Who made the rules saying actors can’t play controversial figures or perceived villains? Was there an uproar when they gave an Oscar to a movie about Churchill, a man responsible for far more deaths than the LTTE. Arguably.

We can make films about Stalin and Genghis Khan and Christopher Columbus. But not a smiling off-spinner from Kandy who happens to say the wrong things in interviews? Isn’t unravelling complex characters and examining historical legacies what art is supposed to do? Or be allowed to do.

I am not here to defend Murali’s political associations or interviews he has given. I have never met the man and will not to ask him to test his politics in a lab setting, like he did his doosra many times before. I’d just like to pose a few more questions.

Why are we judging an off-spinner by his grasp of politics? Do we judge Narendra Modi by his golf swing or Mahinda Rajapaksa by his goal kicking? No one asks Kumar or Dhoni or Eoin Morgan their opinions on genocide. They don’t even ask Arnold and Mathews, two other famous cricketers, who happen to be Tamil.

The movie I wrote ends in 2010 when Murali takes his 800th wicket. (I’d say spoiler alert, but the title got there first). Which politicians he shares stages with in 2019 is not a topic dealt with in the script of 800. But there is a crucial scene where Murali, on one of his many charity missions for the Foundation of Goodness, meets with the top brass of the LTTE and has a heated discussion on the war. I won’t tell you what happens in that scene, for that would really be a spoiler. But let us make the film and we will show you.

All I will say on Murali’s politics is that to call a man a traitor to his race, a man who has built hundreds of houses for Tamils, made homeless by wars and tsunamis: this is a tad ridiculous. How many houses have the people on Twitter built for Tamils? If I were a homeless Tamil, would I prefer a home or a well-reasoned rebuttal to a Channel 4 question on David Cameron.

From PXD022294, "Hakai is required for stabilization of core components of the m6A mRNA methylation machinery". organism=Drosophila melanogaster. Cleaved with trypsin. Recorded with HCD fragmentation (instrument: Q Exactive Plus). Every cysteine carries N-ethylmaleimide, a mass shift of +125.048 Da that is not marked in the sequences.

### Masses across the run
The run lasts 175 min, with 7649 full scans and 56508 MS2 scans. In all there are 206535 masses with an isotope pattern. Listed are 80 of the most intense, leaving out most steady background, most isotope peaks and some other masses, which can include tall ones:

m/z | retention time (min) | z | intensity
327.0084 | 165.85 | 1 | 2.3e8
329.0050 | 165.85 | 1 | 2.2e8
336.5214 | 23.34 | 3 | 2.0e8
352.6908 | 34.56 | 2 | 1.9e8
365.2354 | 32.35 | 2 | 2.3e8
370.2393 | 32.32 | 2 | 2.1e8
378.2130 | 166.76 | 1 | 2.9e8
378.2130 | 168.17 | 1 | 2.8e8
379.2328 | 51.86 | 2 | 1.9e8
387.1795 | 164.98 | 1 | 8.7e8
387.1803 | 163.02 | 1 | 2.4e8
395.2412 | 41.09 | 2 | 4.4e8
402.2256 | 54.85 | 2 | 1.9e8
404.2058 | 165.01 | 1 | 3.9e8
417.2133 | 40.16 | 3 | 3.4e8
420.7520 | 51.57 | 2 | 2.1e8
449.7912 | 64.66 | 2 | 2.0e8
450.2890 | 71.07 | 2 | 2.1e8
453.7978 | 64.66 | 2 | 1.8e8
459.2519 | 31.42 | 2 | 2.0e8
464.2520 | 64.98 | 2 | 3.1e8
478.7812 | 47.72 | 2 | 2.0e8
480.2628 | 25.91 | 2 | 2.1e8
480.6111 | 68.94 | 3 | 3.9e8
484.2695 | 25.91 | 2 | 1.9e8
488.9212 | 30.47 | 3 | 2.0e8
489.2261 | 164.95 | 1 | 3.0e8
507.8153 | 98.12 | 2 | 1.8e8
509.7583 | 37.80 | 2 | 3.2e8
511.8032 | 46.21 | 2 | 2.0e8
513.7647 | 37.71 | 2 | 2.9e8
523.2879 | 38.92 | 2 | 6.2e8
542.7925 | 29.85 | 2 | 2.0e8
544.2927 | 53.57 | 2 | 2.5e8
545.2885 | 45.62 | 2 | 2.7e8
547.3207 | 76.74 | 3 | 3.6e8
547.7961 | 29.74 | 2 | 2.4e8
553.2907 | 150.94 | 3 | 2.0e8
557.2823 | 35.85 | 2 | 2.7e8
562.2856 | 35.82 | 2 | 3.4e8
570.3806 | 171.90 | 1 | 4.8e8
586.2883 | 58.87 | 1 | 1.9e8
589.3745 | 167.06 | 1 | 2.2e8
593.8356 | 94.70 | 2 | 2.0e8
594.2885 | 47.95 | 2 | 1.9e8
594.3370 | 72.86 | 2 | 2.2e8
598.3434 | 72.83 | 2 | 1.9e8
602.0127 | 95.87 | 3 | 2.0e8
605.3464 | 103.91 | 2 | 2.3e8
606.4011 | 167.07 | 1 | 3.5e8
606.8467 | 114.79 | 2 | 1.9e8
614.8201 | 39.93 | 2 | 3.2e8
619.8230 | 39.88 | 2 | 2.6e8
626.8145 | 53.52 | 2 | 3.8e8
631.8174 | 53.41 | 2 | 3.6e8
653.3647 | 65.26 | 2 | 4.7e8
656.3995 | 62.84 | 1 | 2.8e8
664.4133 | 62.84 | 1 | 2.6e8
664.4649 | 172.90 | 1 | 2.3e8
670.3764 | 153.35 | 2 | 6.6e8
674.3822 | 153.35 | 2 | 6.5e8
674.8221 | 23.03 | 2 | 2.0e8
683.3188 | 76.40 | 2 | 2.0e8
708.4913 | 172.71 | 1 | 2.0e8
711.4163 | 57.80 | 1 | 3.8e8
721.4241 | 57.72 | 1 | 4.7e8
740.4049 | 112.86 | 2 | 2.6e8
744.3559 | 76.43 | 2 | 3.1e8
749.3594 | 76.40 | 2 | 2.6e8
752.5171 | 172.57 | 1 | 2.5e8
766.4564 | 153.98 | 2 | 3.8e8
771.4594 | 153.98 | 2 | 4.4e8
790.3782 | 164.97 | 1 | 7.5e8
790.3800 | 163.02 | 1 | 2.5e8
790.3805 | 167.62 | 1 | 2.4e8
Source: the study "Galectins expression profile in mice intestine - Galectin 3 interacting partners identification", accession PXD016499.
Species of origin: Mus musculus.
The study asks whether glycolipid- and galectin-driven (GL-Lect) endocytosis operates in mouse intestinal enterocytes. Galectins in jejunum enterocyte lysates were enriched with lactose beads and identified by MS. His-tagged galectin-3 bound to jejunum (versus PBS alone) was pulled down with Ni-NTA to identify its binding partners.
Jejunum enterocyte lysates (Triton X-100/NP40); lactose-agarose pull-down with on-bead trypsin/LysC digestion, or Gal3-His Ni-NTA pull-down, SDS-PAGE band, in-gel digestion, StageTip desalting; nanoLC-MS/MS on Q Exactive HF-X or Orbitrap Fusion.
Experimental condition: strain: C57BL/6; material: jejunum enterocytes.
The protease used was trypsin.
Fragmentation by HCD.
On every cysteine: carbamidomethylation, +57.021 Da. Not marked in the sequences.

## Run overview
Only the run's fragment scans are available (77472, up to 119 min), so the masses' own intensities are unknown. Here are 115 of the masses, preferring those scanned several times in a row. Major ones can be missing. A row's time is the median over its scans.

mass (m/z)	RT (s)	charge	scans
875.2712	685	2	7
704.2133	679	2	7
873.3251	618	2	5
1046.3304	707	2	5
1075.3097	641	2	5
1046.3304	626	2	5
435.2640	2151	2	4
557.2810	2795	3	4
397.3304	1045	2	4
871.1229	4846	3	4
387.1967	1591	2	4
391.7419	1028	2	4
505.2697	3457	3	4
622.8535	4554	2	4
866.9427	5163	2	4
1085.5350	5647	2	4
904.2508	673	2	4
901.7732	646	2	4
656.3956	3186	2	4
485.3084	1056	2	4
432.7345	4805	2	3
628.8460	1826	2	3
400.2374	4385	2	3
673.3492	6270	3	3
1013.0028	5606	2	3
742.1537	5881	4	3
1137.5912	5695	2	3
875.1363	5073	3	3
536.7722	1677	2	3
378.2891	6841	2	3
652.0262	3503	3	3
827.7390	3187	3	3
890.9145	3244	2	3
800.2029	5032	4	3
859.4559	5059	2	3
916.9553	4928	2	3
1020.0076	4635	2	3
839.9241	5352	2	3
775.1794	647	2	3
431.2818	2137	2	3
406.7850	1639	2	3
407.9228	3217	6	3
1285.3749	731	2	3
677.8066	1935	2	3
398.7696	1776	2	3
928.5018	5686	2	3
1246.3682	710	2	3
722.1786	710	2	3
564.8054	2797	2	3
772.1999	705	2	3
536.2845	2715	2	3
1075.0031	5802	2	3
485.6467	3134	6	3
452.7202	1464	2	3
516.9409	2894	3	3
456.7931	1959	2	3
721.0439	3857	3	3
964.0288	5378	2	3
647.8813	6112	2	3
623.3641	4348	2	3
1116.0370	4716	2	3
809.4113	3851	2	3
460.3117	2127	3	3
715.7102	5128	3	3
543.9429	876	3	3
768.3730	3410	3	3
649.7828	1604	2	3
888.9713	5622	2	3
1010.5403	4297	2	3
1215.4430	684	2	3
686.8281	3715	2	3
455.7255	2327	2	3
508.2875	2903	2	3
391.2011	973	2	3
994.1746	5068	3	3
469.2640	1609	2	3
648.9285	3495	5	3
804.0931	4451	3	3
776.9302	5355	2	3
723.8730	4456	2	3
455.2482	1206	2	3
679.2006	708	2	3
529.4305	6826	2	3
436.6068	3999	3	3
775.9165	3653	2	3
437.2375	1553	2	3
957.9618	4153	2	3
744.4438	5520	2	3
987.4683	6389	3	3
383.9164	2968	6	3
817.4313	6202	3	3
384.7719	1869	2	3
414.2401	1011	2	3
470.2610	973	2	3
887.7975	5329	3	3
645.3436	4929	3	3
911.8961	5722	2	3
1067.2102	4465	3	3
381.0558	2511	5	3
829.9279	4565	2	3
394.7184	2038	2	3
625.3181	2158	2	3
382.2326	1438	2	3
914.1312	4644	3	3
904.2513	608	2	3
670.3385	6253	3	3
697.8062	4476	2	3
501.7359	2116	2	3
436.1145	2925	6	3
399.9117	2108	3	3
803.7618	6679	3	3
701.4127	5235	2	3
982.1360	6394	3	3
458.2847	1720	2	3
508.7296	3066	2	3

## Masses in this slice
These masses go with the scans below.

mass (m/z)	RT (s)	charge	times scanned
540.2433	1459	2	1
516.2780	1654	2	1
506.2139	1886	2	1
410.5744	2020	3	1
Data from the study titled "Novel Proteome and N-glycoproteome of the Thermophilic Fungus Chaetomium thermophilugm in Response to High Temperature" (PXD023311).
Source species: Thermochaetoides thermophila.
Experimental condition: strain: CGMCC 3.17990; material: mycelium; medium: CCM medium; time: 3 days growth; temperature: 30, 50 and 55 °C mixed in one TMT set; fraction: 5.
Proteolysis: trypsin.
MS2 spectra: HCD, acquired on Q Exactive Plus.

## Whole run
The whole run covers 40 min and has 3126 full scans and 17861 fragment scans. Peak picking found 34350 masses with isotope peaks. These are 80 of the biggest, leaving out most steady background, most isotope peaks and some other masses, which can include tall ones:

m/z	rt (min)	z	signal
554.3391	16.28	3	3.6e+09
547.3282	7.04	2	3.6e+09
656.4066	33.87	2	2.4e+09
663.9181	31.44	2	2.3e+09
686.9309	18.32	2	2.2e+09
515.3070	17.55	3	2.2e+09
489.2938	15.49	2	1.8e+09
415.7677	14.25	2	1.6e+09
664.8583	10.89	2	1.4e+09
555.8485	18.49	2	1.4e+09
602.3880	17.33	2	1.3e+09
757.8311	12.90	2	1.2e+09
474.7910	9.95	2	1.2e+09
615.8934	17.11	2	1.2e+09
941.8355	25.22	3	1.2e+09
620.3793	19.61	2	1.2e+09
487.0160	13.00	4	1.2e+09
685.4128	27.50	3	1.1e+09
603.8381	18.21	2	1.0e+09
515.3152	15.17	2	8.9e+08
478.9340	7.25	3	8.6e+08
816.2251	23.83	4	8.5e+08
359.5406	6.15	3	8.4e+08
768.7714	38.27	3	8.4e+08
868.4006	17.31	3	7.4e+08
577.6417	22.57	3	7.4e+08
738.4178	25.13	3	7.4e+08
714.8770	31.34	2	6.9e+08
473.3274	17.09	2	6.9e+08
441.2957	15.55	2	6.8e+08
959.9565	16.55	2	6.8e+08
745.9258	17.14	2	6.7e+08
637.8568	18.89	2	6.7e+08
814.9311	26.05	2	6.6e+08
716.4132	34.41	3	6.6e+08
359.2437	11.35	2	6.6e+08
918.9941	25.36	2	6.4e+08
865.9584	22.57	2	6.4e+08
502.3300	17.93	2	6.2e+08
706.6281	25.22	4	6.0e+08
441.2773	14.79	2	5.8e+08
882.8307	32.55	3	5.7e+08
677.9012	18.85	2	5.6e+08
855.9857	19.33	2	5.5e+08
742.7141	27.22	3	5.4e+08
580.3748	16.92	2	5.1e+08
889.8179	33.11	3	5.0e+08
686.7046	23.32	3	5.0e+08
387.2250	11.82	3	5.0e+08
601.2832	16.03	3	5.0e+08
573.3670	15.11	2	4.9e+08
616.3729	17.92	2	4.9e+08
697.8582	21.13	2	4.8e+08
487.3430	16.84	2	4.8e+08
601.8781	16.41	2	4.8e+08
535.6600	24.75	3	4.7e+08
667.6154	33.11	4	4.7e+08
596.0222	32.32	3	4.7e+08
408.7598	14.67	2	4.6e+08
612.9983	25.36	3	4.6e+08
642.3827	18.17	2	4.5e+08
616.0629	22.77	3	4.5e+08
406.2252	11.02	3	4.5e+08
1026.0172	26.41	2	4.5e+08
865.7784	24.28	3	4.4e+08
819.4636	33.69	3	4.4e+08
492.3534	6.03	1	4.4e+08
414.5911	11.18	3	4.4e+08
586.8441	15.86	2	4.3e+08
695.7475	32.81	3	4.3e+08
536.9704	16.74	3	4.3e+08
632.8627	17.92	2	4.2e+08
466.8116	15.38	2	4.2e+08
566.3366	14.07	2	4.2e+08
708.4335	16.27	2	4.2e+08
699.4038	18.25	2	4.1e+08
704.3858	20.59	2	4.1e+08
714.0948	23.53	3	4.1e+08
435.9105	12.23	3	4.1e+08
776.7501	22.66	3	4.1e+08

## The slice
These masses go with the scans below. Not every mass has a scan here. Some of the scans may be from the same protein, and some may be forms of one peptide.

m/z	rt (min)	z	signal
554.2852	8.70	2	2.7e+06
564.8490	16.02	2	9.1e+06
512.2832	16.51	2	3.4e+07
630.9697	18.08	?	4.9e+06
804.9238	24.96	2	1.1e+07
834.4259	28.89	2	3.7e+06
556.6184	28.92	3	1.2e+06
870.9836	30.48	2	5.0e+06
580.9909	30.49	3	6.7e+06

Of course, he’s a wealthy man, but no one asked him to build houses or schools or clinics or training grounds. He just did. No one asked him to meet with politicians in order to get them built. But yes, he did that too. Should we judge a man by his associations, his misconstrued words, or by his actions?

Did he speak up enough during his playing days for the thousands of Tamils slaughtered by war? This question is posed in the movie. I am not sure it is answered. I am not sure it can be. But if he had spoken up, would the Tamils have not been slaughtered? If he had spoken up, would he have been allowed to take 800 wickets? Would we be allowed to make films about him?

Should the loudest voices on the internet be able to stop a story being told? Should we allow a story about a very famous Tamil and a very Tamil struggle to be silenced with a tweet? Once the story is told, you are all free to rip it apart. Say it was poorly written, badly shot, hammily acted, that the doosra didn’t turn. Call us chuckers, if you like, that is fine. But don’t condemn a movie before it is made. Don’t deny the creators a chance to explore one of Sri Lanka’s most interesting and divisive figures. Don’t let cancel culture become our latest import from the West.

It will be a cracker of a movie. Yes, I’m selling it now. We can debate whether Murali was a good guy or a bad guy. Whether the doosra was illegal. Whether all Tamils have an obligation to speak out. Or the right to remain silent.

We can discuss whether one famous Tamil can be blamed for the slaughter of a thousand nameless ones. We can talk about what it means to be Tamil, what it means to suffer, what it takes to be world class.

You just need to let us make the film first.